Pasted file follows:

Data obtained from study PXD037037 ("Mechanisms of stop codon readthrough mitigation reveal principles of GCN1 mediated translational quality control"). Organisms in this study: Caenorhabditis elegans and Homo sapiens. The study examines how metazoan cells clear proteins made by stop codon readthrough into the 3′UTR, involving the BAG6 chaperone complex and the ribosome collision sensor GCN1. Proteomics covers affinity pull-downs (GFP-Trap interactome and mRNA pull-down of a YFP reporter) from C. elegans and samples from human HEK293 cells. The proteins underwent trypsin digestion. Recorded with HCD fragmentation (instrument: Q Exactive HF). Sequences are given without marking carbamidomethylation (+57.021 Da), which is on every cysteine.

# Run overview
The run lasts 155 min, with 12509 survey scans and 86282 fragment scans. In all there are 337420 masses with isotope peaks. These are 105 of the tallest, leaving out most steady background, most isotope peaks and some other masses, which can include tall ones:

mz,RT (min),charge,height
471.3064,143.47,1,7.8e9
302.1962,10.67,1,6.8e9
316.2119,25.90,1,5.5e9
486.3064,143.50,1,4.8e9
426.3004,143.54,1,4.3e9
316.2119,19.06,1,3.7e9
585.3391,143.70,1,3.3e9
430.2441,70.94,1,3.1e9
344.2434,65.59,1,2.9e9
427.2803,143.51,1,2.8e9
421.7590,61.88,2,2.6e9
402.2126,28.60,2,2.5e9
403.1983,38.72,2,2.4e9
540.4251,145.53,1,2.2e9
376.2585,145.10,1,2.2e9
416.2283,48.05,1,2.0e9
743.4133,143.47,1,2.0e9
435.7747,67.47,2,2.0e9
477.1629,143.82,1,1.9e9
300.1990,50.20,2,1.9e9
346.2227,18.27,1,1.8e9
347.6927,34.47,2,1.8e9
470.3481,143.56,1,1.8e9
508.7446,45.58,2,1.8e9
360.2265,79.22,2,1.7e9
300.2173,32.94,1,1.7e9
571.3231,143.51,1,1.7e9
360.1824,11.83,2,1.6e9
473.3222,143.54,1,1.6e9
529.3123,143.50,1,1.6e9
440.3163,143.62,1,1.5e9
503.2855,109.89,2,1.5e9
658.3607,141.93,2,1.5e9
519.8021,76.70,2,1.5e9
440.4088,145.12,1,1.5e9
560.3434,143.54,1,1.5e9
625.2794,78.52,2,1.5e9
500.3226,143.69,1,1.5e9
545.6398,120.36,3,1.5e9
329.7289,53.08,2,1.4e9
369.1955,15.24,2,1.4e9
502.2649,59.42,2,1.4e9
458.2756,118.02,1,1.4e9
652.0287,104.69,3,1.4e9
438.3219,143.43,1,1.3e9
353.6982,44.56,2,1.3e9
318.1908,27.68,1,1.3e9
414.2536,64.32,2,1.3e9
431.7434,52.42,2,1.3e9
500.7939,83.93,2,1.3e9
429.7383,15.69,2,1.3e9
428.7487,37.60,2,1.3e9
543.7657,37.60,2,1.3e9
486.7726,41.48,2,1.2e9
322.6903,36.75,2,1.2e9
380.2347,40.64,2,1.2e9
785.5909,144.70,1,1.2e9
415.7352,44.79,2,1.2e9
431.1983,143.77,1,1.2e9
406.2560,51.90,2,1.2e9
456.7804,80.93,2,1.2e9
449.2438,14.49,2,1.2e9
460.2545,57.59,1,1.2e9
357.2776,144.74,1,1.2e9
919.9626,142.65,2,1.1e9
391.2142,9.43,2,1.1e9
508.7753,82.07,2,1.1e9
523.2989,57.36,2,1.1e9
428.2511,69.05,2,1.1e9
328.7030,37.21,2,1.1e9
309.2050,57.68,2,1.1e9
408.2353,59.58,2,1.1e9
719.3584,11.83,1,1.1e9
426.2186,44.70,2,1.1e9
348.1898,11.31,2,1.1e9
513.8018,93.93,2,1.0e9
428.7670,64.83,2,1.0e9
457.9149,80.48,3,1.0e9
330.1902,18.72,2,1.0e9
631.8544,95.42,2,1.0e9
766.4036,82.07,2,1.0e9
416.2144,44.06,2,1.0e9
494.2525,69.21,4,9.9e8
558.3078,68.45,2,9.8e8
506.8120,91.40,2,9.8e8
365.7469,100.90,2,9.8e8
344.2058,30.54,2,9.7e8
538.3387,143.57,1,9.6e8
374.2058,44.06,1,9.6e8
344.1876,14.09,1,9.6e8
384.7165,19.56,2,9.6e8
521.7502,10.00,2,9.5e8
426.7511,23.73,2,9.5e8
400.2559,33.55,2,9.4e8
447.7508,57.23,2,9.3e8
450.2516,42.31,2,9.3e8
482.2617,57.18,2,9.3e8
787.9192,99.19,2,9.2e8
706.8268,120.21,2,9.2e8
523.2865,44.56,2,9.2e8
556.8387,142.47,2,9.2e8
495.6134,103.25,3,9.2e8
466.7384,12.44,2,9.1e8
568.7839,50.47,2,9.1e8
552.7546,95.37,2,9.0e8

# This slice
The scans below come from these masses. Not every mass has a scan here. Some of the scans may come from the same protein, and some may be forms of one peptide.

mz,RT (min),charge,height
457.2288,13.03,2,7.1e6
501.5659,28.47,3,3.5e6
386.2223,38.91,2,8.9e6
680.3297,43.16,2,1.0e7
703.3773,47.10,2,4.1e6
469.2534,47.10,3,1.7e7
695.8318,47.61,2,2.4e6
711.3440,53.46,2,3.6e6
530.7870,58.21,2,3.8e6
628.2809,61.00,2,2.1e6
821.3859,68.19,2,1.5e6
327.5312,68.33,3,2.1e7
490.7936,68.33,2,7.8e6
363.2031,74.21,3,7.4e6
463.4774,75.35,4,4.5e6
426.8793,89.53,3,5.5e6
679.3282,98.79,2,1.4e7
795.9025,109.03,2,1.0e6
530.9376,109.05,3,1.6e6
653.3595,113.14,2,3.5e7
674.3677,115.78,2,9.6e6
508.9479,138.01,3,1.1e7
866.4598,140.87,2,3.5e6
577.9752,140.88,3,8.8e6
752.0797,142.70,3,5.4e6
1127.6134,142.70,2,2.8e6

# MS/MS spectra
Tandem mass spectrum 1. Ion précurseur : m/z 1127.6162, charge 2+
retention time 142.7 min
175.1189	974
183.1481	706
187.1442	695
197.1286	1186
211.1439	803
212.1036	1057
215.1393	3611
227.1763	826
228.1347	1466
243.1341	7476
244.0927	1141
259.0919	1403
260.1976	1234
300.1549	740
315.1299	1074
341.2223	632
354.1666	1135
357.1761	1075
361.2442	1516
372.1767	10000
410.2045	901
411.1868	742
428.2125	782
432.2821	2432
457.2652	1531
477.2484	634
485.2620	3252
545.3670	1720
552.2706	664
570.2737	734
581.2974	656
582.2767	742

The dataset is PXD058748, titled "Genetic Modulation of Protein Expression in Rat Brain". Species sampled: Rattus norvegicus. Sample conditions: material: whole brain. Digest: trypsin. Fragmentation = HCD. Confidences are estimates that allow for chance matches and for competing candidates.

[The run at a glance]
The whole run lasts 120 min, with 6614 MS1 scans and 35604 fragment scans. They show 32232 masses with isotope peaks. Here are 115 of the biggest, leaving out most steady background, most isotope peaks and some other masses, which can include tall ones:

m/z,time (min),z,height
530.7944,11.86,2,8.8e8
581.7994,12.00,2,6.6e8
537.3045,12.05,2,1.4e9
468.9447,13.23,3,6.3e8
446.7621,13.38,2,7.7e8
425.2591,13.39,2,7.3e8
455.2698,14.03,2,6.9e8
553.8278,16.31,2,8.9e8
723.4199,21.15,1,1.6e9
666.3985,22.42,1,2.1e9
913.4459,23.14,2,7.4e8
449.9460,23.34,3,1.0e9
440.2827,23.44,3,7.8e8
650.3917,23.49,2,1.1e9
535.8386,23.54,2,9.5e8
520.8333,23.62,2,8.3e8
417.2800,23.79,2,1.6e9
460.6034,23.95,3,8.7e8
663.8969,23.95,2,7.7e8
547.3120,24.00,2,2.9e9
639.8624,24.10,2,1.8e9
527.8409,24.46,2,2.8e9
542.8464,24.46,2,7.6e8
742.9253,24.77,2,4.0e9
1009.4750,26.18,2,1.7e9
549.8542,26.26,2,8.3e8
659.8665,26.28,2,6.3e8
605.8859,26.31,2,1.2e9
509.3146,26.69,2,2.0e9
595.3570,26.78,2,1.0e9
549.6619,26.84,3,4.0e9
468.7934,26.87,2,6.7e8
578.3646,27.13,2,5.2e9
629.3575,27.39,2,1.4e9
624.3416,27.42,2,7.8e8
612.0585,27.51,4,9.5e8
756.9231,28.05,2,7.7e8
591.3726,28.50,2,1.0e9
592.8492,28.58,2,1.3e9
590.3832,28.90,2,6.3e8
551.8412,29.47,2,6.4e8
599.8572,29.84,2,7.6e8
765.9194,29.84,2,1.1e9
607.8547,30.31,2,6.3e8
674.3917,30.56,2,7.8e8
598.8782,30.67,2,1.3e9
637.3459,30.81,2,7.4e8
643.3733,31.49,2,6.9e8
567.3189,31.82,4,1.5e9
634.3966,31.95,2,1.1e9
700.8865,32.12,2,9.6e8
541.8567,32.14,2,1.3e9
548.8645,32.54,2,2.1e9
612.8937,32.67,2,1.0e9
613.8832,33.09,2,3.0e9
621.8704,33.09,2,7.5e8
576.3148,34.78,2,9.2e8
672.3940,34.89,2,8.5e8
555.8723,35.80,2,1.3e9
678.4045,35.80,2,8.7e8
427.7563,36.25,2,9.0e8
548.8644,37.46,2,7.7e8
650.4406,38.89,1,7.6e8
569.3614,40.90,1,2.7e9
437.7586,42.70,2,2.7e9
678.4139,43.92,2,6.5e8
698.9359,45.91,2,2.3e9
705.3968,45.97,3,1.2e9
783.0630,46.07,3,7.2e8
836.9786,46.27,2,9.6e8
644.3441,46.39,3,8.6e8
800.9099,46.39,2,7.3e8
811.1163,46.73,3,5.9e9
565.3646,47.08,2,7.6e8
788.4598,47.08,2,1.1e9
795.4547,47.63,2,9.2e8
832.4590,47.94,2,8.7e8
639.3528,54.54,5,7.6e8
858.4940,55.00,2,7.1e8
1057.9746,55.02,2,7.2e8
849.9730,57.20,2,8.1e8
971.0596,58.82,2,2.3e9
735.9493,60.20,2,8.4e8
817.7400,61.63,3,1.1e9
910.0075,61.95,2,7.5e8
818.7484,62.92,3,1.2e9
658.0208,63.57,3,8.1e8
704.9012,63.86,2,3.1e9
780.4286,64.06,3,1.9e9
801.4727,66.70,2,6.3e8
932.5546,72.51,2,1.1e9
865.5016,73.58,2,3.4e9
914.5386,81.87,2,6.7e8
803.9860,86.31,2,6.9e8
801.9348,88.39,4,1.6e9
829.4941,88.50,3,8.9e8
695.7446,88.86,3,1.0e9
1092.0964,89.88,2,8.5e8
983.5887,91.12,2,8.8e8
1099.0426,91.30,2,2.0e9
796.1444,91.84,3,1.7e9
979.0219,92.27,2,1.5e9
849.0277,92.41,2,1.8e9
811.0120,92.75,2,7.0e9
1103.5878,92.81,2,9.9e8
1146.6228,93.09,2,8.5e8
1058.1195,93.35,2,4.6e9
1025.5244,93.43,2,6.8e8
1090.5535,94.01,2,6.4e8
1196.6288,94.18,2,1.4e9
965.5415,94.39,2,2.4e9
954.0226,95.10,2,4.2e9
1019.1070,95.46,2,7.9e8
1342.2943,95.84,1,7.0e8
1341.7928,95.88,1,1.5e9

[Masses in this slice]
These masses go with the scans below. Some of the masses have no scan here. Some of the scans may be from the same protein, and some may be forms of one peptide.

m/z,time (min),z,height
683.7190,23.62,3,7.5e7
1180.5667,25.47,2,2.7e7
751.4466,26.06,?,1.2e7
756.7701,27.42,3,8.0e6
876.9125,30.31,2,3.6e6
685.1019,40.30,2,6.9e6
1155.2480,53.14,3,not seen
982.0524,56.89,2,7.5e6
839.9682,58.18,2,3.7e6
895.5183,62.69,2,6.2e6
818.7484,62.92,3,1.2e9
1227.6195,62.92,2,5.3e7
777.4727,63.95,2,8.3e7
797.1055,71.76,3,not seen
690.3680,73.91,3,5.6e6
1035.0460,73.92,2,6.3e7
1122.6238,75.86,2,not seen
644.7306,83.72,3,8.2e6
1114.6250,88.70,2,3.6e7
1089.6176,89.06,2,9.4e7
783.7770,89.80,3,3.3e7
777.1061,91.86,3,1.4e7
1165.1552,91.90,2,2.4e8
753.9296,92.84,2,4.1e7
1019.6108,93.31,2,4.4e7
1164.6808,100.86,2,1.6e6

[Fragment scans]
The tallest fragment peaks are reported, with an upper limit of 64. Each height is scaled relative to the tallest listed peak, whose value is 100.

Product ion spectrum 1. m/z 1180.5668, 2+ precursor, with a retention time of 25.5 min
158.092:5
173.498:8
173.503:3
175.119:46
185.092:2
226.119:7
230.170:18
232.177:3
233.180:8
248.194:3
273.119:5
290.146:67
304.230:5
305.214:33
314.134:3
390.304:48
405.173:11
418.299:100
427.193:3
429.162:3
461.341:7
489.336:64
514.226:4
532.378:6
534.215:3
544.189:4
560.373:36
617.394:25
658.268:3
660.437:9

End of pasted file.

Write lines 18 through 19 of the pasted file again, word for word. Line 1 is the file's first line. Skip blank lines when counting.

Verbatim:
540.4251,145.53,1,2.2e9
376.2585,145.10,1,2.2e9